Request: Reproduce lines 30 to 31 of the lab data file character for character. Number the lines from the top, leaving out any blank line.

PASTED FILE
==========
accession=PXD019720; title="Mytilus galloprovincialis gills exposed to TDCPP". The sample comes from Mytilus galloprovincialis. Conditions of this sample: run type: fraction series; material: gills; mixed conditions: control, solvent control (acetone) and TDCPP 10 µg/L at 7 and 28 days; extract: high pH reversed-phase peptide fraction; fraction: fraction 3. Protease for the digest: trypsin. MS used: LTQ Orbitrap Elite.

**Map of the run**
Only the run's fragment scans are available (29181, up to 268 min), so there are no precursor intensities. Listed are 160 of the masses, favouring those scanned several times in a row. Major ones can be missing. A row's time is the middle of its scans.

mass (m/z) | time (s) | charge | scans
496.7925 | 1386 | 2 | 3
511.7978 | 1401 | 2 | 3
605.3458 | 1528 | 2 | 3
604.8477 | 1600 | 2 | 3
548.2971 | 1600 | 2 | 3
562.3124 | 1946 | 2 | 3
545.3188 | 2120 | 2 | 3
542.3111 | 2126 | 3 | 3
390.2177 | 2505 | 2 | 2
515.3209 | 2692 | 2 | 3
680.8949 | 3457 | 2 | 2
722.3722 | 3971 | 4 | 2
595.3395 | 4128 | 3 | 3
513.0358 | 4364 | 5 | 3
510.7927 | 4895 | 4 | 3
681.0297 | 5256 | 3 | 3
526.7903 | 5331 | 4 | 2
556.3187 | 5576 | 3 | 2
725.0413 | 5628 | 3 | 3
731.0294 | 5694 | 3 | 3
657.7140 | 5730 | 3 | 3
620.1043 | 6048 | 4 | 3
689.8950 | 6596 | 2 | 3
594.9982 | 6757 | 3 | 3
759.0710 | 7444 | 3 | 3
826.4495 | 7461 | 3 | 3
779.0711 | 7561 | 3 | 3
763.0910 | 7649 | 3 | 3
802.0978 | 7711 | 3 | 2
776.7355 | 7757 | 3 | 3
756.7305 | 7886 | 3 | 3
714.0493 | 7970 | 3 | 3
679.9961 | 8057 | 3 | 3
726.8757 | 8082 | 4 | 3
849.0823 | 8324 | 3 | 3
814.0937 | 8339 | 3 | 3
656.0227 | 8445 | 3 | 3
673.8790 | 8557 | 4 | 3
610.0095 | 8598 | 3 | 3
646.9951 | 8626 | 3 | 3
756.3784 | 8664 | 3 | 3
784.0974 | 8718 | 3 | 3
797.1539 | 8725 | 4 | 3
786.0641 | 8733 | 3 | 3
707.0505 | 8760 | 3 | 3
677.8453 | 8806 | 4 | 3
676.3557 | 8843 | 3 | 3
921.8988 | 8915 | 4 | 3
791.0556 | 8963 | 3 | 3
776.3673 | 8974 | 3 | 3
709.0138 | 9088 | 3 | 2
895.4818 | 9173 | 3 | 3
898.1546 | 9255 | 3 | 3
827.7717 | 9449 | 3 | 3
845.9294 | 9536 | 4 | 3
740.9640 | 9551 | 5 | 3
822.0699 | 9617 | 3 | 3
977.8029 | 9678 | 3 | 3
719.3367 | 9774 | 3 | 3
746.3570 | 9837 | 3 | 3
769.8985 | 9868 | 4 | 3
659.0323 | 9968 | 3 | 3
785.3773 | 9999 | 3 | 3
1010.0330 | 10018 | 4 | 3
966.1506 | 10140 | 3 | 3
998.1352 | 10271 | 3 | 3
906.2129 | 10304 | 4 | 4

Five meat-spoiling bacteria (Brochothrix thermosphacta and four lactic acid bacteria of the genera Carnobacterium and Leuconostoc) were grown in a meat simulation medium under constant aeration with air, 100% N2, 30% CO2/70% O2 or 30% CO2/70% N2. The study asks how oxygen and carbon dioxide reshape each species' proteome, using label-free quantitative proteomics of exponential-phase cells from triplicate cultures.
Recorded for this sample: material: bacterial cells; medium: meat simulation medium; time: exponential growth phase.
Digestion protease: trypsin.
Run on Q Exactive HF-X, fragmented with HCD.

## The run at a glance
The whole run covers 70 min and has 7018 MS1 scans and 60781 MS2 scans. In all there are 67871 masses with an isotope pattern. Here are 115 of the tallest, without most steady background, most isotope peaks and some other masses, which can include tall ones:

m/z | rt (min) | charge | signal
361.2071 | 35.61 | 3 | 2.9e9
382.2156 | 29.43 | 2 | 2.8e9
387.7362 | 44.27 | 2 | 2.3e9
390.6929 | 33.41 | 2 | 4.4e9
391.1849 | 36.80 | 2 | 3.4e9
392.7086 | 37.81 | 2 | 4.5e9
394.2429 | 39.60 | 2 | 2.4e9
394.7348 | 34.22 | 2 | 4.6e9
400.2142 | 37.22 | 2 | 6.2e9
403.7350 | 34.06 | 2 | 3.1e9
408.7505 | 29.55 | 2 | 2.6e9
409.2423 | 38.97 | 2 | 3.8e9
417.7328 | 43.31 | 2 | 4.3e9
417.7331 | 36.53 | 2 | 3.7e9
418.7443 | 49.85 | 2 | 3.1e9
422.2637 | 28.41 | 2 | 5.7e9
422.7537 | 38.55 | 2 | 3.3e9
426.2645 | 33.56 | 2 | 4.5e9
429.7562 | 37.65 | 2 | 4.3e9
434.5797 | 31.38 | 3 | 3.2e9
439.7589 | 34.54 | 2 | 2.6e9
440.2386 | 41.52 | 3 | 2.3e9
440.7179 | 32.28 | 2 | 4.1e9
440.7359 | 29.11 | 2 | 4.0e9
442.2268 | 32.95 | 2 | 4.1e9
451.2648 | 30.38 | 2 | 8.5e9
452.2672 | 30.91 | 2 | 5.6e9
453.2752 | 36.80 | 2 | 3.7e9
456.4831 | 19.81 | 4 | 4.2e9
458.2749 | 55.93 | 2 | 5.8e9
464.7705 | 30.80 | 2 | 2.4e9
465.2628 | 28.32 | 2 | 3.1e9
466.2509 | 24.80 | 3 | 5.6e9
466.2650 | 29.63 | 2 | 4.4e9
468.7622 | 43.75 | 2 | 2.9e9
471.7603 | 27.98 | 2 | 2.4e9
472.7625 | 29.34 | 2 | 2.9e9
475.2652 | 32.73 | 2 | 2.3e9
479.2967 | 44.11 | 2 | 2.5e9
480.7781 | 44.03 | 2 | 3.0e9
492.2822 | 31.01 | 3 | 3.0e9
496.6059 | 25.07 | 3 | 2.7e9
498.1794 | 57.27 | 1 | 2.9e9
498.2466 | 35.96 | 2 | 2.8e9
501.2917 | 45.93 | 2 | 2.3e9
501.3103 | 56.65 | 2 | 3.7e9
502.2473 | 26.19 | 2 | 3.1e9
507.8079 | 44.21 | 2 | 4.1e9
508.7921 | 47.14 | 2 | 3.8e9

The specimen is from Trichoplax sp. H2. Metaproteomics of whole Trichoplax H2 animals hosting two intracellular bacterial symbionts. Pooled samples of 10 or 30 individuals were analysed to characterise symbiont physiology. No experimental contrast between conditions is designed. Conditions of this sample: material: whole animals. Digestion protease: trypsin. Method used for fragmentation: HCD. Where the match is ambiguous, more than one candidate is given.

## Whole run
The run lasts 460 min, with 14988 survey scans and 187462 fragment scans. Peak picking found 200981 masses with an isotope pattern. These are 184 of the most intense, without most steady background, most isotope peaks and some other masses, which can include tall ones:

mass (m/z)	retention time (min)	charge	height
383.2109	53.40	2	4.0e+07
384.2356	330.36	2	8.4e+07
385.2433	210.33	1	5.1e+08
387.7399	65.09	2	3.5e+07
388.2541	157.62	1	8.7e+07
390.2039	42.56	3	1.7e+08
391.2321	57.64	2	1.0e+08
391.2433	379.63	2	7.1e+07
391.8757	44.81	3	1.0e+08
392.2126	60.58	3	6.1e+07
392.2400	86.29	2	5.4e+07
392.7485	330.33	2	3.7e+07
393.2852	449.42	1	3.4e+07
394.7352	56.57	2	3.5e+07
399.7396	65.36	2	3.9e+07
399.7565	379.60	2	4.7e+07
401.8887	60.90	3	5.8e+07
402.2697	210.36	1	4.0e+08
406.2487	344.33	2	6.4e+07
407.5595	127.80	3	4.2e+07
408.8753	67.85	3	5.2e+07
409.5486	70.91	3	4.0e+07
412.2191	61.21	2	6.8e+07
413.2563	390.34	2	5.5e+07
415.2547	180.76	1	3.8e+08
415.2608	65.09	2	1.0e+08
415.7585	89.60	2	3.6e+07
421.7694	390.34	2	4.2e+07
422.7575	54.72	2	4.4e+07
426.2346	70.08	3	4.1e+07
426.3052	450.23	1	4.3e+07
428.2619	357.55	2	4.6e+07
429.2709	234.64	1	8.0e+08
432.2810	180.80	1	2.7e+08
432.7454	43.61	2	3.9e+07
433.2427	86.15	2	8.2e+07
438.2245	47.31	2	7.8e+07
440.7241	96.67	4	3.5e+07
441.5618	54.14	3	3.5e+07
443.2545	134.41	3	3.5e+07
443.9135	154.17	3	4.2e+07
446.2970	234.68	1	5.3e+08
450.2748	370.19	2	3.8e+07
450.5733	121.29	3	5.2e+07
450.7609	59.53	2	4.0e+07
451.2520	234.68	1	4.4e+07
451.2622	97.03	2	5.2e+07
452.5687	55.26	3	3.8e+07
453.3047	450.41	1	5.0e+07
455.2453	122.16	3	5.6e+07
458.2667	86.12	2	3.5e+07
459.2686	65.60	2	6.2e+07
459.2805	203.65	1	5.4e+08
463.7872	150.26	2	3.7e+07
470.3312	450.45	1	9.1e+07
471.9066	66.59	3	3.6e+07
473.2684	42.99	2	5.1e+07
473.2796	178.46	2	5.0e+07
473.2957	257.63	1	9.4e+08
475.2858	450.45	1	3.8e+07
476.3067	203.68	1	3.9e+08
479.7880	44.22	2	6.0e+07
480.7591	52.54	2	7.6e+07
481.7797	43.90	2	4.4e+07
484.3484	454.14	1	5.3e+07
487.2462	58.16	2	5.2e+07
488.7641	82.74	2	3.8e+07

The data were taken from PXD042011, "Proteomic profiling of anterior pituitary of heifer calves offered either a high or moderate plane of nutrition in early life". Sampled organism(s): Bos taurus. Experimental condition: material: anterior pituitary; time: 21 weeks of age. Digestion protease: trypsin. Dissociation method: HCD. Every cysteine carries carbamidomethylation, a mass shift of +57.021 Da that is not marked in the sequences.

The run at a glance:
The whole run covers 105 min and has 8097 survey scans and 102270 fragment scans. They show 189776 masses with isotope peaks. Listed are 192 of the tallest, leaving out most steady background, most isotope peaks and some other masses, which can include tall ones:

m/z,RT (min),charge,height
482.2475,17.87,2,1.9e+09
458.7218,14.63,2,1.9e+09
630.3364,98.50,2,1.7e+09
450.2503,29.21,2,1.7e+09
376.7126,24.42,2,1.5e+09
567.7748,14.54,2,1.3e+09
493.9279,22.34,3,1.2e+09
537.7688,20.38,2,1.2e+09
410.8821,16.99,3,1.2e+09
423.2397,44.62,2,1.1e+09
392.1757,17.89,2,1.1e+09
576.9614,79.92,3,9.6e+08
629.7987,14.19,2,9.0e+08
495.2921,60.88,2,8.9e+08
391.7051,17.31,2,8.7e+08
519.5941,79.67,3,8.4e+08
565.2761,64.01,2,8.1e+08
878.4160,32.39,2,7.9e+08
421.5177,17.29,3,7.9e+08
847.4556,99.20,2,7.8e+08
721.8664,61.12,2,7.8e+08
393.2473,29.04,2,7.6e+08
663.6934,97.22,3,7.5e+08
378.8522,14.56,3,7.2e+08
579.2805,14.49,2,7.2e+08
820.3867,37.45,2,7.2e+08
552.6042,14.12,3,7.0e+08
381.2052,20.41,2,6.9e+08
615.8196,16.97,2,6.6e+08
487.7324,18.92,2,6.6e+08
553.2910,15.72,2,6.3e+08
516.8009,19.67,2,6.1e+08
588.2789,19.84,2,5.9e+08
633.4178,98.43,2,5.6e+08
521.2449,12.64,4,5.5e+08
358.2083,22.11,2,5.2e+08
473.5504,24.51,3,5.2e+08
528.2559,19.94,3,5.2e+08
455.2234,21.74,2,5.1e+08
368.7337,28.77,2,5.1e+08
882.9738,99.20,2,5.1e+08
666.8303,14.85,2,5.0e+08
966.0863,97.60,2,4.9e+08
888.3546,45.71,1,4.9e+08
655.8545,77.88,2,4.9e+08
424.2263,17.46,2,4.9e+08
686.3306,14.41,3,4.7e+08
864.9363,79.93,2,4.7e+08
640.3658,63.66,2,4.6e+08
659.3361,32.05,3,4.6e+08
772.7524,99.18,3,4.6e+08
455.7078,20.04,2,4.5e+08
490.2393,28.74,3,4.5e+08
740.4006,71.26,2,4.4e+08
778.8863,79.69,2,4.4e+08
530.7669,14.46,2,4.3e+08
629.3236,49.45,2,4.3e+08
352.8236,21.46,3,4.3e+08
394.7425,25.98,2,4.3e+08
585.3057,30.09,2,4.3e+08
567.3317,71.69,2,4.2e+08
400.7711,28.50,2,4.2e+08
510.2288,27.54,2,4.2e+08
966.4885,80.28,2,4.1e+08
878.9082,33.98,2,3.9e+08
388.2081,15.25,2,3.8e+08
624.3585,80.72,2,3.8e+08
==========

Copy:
826.4495 | 7461 | 3 | 3
779.0711 | 7561 | 3 | 3